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Published August 24th 2016
Error Australis by Australian author, Ben Pobjie
Error Australis by Ben Pobjie
Confession. I hail from a family of Latin quoting, history loving, and mathematically inclined athletes. Of course, I rebelled. Lousy at all of the above and proud of it. So it came as a shock when a friend presented me with this recently published book as a gift which is based on Australian history.
Pobjie, who studied history at university, writes both comedy and political satire, as well as being a TV columnist. Error Australis is the author's recapping of Australian history, starting from the origin of the land mass, combined with pop culture. The first line in the book sets the tone: "The origins of Australia, much like the popularity of Scotty Cam, are shrouded in mystery".
Each chapter covers a period of Australian history, from the landing of the First Fleet, to Federation, covering World Wars, Rum Rebellions, the proliferation of Merino sheep, right up to the current state of affairs with Malcolm Turnbull as Prime Minister.
The author's comments about the landing on Gallipoli in 1915 are indicative of his irreverent humour. "And we got an award-winning and seminal moment in domestic cinema out of it, which is more than you can say for Turkey, whose technical victory at The Nek did nothing to launch Mel Gibson's career."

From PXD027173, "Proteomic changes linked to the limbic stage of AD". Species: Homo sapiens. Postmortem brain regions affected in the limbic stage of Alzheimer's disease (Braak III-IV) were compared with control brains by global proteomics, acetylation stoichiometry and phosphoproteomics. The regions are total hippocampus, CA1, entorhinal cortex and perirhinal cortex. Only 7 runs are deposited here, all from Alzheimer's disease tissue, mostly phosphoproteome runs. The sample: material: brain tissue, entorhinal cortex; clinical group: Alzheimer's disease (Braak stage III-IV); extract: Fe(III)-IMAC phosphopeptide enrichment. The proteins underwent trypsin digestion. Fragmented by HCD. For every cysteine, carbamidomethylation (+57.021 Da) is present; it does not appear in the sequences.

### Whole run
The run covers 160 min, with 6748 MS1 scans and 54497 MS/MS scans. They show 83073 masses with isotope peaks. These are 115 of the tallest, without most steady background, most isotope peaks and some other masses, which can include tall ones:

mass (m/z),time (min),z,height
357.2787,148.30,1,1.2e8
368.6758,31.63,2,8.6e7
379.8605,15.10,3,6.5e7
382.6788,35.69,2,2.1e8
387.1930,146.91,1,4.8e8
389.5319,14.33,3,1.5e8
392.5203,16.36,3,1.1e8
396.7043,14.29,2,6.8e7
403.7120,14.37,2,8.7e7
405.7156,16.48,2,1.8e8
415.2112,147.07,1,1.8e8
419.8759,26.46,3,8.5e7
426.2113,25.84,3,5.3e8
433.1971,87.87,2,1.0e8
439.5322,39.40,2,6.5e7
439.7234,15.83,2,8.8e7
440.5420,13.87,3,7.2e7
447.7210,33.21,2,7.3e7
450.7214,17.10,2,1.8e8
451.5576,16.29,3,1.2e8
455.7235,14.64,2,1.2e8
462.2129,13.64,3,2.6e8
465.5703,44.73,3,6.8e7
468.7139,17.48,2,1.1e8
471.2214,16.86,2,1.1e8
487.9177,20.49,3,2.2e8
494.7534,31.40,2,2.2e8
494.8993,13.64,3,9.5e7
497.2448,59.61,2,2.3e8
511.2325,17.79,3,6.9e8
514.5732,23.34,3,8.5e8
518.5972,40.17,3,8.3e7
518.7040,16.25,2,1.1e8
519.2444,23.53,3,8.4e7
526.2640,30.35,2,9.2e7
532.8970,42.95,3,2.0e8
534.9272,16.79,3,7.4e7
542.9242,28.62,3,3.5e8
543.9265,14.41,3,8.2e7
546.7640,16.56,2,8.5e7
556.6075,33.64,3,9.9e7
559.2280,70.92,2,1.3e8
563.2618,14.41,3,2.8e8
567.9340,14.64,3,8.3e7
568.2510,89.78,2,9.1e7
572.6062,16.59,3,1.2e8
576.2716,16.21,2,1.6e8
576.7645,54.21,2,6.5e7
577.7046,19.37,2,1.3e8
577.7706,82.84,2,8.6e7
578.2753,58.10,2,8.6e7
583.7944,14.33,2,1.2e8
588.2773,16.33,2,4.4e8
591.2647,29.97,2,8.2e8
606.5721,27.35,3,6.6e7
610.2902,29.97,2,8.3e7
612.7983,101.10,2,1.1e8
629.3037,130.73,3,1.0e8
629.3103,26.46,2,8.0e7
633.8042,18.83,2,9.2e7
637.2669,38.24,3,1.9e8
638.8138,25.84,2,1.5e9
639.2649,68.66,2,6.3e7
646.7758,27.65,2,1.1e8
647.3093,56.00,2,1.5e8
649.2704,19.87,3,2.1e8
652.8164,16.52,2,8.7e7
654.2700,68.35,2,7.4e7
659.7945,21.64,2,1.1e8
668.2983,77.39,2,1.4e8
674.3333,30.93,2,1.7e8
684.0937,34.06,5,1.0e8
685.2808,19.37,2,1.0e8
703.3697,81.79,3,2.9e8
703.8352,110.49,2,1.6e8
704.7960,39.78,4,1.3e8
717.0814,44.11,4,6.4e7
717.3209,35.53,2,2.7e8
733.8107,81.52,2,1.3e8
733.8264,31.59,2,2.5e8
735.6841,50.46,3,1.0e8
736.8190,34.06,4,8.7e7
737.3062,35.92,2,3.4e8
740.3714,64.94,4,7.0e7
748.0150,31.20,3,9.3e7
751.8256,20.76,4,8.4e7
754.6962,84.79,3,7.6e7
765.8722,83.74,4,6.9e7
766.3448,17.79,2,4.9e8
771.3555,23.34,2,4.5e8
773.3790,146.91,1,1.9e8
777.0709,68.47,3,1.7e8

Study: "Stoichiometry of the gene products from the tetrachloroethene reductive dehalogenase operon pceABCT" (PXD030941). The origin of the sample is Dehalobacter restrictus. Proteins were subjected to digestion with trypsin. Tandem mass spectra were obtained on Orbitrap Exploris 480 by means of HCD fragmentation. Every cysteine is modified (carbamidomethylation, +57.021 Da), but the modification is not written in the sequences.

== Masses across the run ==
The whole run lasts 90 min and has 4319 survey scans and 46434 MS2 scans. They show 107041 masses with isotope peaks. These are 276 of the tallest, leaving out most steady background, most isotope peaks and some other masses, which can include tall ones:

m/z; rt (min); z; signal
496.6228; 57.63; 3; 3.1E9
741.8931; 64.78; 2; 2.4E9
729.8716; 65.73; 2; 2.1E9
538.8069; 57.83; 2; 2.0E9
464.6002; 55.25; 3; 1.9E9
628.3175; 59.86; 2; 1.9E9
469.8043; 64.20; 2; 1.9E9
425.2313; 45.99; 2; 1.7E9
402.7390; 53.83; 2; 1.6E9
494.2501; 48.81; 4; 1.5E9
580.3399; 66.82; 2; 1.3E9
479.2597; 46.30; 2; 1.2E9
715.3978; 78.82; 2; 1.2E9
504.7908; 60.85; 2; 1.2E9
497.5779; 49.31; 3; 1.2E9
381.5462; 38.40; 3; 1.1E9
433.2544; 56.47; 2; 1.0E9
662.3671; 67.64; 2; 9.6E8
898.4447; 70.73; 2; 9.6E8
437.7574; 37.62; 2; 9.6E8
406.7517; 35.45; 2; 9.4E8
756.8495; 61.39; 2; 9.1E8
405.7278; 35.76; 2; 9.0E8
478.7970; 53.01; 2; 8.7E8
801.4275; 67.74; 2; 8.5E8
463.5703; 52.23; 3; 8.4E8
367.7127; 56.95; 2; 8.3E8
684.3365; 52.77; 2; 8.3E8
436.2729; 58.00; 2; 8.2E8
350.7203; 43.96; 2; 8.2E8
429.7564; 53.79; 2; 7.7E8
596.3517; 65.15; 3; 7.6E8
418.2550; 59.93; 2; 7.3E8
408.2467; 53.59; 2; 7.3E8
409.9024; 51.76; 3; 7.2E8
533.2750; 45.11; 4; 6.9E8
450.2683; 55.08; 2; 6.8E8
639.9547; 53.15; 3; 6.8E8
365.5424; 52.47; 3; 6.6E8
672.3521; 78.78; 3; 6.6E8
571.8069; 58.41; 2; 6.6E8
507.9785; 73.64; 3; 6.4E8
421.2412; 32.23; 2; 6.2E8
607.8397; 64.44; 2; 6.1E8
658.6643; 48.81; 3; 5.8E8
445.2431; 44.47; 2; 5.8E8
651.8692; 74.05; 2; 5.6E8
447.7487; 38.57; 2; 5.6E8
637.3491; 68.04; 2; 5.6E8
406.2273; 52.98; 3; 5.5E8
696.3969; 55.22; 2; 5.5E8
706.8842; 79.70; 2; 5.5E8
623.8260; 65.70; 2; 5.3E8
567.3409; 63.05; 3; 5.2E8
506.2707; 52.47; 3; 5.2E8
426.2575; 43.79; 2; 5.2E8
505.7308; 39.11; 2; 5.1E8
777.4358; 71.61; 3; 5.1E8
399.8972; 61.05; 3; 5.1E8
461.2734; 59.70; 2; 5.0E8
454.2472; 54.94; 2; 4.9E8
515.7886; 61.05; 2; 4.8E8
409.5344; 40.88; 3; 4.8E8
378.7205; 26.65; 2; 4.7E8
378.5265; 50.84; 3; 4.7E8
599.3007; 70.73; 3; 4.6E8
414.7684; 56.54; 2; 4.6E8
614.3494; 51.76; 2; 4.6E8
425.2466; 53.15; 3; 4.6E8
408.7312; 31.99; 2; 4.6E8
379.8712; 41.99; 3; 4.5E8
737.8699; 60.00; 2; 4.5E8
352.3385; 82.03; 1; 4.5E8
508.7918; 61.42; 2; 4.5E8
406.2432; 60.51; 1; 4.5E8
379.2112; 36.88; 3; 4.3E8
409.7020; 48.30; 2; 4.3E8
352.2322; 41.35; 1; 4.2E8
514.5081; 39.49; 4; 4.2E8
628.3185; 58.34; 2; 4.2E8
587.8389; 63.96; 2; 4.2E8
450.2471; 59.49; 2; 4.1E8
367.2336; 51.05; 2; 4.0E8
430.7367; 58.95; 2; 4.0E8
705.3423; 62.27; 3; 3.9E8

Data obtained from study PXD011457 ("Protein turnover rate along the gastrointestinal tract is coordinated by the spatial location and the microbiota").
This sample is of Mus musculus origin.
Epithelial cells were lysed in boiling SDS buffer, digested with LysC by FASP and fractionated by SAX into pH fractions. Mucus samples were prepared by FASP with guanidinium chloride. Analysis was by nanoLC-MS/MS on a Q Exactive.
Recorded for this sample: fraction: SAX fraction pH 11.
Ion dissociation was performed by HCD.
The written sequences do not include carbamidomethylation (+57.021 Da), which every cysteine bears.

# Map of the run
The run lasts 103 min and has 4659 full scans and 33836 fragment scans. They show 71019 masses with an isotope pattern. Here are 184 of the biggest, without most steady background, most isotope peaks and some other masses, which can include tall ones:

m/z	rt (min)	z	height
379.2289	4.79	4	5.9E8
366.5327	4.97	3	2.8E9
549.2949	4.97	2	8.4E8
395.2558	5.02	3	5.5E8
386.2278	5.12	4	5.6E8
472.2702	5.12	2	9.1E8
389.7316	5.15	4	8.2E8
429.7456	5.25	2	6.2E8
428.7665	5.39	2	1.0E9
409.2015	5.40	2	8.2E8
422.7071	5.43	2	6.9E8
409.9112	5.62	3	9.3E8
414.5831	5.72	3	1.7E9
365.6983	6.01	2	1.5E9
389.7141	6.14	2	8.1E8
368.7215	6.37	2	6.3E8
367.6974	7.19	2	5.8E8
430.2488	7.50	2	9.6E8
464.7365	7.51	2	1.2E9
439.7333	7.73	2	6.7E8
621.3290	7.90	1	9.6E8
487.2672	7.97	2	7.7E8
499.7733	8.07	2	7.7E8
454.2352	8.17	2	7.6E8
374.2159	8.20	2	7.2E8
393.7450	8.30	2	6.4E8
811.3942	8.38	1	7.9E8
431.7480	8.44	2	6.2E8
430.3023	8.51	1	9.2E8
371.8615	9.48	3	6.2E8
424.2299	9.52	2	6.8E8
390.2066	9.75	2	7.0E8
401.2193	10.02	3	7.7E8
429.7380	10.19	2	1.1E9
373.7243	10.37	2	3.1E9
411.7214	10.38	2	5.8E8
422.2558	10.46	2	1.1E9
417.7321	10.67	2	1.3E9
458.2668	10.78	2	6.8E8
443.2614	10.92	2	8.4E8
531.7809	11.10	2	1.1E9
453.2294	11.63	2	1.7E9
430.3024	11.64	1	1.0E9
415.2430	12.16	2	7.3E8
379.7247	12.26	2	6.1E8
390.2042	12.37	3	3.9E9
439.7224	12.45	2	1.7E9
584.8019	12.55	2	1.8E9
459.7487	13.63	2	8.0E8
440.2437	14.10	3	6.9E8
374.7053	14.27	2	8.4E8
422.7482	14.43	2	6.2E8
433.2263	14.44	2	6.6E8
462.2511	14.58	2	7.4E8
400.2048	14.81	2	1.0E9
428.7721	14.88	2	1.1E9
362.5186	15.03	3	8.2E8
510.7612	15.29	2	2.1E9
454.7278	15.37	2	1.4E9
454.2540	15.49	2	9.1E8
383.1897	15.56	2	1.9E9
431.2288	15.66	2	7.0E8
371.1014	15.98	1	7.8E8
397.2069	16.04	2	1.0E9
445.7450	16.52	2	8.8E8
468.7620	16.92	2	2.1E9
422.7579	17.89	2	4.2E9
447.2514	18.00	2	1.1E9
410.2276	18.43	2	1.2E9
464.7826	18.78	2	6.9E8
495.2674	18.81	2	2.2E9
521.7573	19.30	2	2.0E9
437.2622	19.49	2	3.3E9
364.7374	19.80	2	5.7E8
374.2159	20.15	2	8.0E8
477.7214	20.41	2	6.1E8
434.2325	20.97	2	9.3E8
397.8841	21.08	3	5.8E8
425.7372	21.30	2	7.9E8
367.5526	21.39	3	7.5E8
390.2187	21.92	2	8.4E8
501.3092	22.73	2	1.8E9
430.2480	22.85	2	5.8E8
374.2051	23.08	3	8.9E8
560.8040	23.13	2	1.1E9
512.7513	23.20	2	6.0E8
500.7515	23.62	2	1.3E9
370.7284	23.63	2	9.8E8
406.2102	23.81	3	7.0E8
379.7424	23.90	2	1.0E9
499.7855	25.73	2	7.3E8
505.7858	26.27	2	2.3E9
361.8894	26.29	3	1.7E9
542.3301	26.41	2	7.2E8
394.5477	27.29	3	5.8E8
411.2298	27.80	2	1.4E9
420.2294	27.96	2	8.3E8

Although the humour does make the dry topic of history easily digestible, I had to put the book down on several occasions as it was just too much. You know, like when you are in the audience of a comedy show and the skits just keep coming at you. Did my head in.
I particularly enjoyed the Essay Questions at the end of each chapter, just like those in ghastly text books from high school days. After the chapter on Australian bushrangers the question was : " Would modern criminals be more popular if they wore buckets on their heads? Discuss with specific reference to Carl Williams, Christopher Skase and Paul from Neighbours."
There is truth in Pobjie's history, and I admit to learning more about Bligh and Macarthur in a few pages than seemingly days looking at chalk on a blackboard all those years ago.
Some of the humour grates, some tends towards the private school boy variety, and some is simply hilarious. I will forever retain this image - " (Tony) Abbott made history as not only the firmest-pectoralled prime minister Australia had ever had, but also as the one most likely at any given time to lick your face."